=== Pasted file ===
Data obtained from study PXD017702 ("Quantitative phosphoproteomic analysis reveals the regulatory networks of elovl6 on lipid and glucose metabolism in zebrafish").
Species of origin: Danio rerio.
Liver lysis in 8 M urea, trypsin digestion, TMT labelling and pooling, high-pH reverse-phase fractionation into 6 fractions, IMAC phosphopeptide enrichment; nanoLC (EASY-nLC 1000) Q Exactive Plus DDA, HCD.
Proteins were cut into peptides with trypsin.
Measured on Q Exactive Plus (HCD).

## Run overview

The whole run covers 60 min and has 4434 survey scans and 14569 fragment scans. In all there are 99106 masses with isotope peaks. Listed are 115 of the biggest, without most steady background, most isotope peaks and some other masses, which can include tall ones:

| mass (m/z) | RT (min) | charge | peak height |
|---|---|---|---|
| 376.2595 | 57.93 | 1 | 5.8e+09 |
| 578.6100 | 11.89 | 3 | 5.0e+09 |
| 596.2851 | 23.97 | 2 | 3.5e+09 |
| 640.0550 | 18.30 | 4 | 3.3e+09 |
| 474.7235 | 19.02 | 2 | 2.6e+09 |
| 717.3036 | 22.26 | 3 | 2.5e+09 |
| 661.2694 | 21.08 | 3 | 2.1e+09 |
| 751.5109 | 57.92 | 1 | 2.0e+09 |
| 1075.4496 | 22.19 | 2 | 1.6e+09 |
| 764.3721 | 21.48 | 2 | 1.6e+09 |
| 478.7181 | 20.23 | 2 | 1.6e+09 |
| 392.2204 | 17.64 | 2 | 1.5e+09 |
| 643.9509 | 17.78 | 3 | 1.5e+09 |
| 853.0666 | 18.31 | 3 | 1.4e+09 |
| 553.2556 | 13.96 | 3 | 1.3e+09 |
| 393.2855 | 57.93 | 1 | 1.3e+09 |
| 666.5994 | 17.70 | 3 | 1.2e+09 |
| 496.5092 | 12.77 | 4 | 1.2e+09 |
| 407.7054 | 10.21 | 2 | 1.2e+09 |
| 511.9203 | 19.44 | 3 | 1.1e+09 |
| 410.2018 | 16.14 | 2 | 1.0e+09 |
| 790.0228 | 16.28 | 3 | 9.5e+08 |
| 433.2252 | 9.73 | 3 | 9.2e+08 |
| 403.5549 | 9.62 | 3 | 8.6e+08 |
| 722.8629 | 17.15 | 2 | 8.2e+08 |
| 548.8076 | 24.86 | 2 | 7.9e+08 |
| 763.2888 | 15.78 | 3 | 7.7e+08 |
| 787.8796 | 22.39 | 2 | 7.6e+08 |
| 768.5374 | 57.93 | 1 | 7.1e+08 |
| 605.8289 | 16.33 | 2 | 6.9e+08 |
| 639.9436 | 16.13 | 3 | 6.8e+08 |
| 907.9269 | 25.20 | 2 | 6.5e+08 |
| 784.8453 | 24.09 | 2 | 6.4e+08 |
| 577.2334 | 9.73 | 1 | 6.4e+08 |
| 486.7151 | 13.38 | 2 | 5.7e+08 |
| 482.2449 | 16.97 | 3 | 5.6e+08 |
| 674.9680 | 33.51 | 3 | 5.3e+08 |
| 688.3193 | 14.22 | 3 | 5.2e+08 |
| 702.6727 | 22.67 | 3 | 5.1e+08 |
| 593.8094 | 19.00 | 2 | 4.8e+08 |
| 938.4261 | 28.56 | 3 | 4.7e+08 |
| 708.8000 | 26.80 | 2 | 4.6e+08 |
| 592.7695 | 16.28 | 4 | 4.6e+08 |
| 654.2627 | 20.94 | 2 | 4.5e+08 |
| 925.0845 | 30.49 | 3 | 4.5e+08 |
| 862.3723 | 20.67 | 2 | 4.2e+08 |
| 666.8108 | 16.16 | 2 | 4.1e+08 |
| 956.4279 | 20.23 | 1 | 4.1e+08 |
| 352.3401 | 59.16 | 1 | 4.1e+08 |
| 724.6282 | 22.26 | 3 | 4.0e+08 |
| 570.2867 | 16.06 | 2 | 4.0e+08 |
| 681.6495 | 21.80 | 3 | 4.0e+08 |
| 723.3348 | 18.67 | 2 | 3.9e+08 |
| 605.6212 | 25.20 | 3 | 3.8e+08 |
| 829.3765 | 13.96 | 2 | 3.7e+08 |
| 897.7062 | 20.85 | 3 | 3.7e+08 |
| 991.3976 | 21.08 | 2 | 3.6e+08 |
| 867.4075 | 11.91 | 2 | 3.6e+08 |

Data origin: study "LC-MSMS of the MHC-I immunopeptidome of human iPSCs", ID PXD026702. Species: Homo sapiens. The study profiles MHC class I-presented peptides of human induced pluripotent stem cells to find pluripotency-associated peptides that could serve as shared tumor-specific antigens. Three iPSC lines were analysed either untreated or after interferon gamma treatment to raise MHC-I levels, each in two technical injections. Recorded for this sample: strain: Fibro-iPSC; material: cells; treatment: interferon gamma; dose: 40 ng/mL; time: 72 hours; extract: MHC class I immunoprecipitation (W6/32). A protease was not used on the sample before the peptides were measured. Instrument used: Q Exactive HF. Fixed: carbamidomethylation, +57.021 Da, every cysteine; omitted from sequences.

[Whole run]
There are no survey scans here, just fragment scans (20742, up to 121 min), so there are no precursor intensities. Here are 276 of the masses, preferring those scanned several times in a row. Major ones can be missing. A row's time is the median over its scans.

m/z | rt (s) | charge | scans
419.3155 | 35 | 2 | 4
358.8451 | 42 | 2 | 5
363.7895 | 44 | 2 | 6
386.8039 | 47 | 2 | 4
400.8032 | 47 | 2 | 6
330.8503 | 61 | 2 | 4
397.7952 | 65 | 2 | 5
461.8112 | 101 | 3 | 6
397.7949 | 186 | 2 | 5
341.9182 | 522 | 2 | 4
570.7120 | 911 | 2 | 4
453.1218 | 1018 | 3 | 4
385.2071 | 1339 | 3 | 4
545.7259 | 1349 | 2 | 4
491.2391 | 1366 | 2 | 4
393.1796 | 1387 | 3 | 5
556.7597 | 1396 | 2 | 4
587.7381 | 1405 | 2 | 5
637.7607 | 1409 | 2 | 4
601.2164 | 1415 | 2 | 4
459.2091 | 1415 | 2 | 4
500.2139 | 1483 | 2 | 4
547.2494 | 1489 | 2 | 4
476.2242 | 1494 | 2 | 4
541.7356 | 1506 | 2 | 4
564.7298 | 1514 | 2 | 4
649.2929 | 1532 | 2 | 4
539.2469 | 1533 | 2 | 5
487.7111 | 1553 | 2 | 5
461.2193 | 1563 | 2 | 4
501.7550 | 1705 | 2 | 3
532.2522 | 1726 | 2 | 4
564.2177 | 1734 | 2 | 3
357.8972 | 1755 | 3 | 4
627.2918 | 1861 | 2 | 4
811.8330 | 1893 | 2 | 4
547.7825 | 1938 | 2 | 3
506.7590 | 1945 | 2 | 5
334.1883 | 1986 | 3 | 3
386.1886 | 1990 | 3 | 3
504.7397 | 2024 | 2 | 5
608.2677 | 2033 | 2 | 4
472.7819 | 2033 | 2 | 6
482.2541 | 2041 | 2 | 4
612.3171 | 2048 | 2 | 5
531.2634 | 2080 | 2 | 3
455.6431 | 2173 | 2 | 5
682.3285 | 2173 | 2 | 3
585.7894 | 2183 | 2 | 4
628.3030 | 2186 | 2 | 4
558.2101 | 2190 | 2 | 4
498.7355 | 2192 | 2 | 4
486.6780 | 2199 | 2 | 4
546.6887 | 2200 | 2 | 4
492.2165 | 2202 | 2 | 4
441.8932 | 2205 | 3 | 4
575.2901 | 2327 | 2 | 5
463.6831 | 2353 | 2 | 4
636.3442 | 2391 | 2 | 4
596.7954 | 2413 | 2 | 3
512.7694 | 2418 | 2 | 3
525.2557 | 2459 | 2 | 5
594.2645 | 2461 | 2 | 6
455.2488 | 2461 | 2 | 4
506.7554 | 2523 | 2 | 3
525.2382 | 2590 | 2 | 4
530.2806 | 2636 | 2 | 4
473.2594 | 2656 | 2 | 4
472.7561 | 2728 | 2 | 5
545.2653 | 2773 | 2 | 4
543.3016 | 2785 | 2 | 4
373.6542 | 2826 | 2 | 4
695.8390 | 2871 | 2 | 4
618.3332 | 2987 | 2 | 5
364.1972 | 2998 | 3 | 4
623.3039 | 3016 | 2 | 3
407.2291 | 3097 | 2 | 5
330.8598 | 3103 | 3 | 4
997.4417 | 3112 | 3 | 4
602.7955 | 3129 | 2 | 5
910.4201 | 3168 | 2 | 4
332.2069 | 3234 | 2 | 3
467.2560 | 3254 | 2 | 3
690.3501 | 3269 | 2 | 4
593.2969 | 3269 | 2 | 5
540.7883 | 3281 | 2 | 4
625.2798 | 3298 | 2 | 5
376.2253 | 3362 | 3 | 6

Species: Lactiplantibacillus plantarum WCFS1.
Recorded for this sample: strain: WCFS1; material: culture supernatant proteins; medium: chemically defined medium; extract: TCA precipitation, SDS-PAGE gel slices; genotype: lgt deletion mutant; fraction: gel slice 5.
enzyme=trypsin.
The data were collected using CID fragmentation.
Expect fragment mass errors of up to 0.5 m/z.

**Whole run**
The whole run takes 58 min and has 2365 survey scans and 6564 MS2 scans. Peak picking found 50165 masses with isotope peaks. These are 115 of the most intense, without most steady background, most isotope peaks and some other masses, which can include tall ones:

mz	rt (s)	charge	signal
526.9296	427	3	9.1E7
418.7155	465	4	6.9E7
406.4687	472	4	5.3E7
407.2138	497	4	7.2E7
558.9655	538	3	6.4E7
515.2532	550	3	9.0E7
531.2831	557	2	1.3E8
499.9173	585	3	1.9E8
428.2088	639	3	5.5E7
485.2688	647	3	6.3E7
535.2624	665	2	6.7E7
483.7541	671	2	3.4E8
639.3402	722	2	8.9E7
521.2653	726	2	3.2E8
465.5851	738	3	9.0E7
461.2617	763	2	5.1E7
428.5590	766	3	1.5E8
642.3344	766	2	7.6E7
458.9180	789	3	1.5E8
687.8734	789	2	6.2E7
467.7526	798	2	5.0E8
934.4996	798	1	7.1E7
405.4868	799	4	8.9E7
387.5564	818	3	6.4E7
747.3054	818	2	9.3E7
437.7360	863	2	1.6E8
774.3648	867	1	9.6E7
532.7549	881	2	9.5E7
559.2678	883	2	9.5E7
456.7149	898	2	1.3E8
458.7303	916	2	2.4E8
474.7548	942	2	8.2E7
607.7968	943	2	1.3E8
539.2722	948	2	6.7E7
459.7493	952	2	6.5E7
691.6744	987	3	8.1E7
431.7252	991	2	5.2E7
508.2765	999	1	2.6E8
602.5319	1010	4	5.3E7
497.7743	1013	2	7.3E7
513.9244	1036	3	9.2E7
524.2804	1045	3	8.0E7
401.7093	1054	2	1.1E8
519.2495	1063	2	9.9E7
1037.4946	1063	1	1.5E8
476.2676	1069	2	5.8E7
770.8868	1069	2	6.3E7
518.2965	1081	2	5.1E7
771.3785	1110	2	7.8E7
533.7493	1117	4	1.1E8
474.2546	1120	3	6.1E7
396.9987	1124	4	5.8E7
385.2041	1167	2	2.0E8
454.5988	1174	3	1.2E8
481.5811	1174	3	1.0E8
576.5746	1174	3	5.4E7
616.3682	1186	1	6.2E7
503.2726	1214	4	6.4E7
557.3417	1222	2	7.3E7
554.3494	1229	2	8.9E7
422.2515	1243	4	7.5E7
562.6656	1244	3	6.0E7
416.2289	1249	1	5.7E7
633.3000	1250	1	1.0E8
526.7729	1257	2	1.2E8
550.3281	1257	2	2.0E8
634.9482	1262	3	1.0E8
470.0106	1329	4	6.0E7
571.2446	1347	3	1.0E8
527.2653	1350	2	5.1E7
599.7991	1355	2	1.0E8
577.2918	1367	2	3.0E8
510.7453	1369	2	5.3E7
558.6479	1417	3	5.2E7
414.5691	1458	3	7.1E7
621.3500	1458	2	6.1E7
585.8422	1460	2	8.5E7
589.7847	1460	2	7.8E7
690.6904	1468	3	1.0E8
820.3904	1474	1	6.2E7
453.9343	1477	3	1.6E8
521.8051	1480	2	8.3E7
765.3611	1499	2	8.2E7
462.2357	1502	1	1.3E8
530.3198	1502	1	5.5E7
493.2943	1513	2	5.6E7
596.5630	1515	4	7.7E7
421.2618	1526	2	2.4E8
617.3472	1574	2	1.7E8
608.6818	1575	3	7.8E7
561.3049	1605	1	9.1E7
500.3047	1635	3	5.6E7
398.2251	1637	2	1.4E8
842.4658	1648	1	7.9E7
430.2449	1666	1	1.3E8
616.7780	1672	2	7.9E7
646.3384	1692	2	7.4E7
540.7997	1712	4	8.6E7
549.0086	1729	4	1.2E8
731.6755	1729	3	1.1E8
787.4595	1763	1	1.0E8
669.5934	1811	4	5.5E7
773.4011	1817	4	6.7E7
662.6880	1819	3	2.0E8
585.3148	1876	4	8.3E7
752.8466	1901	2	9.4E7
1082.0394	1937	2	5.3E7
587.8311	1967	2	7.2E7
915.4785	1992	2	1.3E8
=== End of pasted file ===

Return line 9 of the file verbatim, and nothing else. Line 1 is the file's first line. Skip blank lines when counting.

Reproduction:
|---|---|---|---|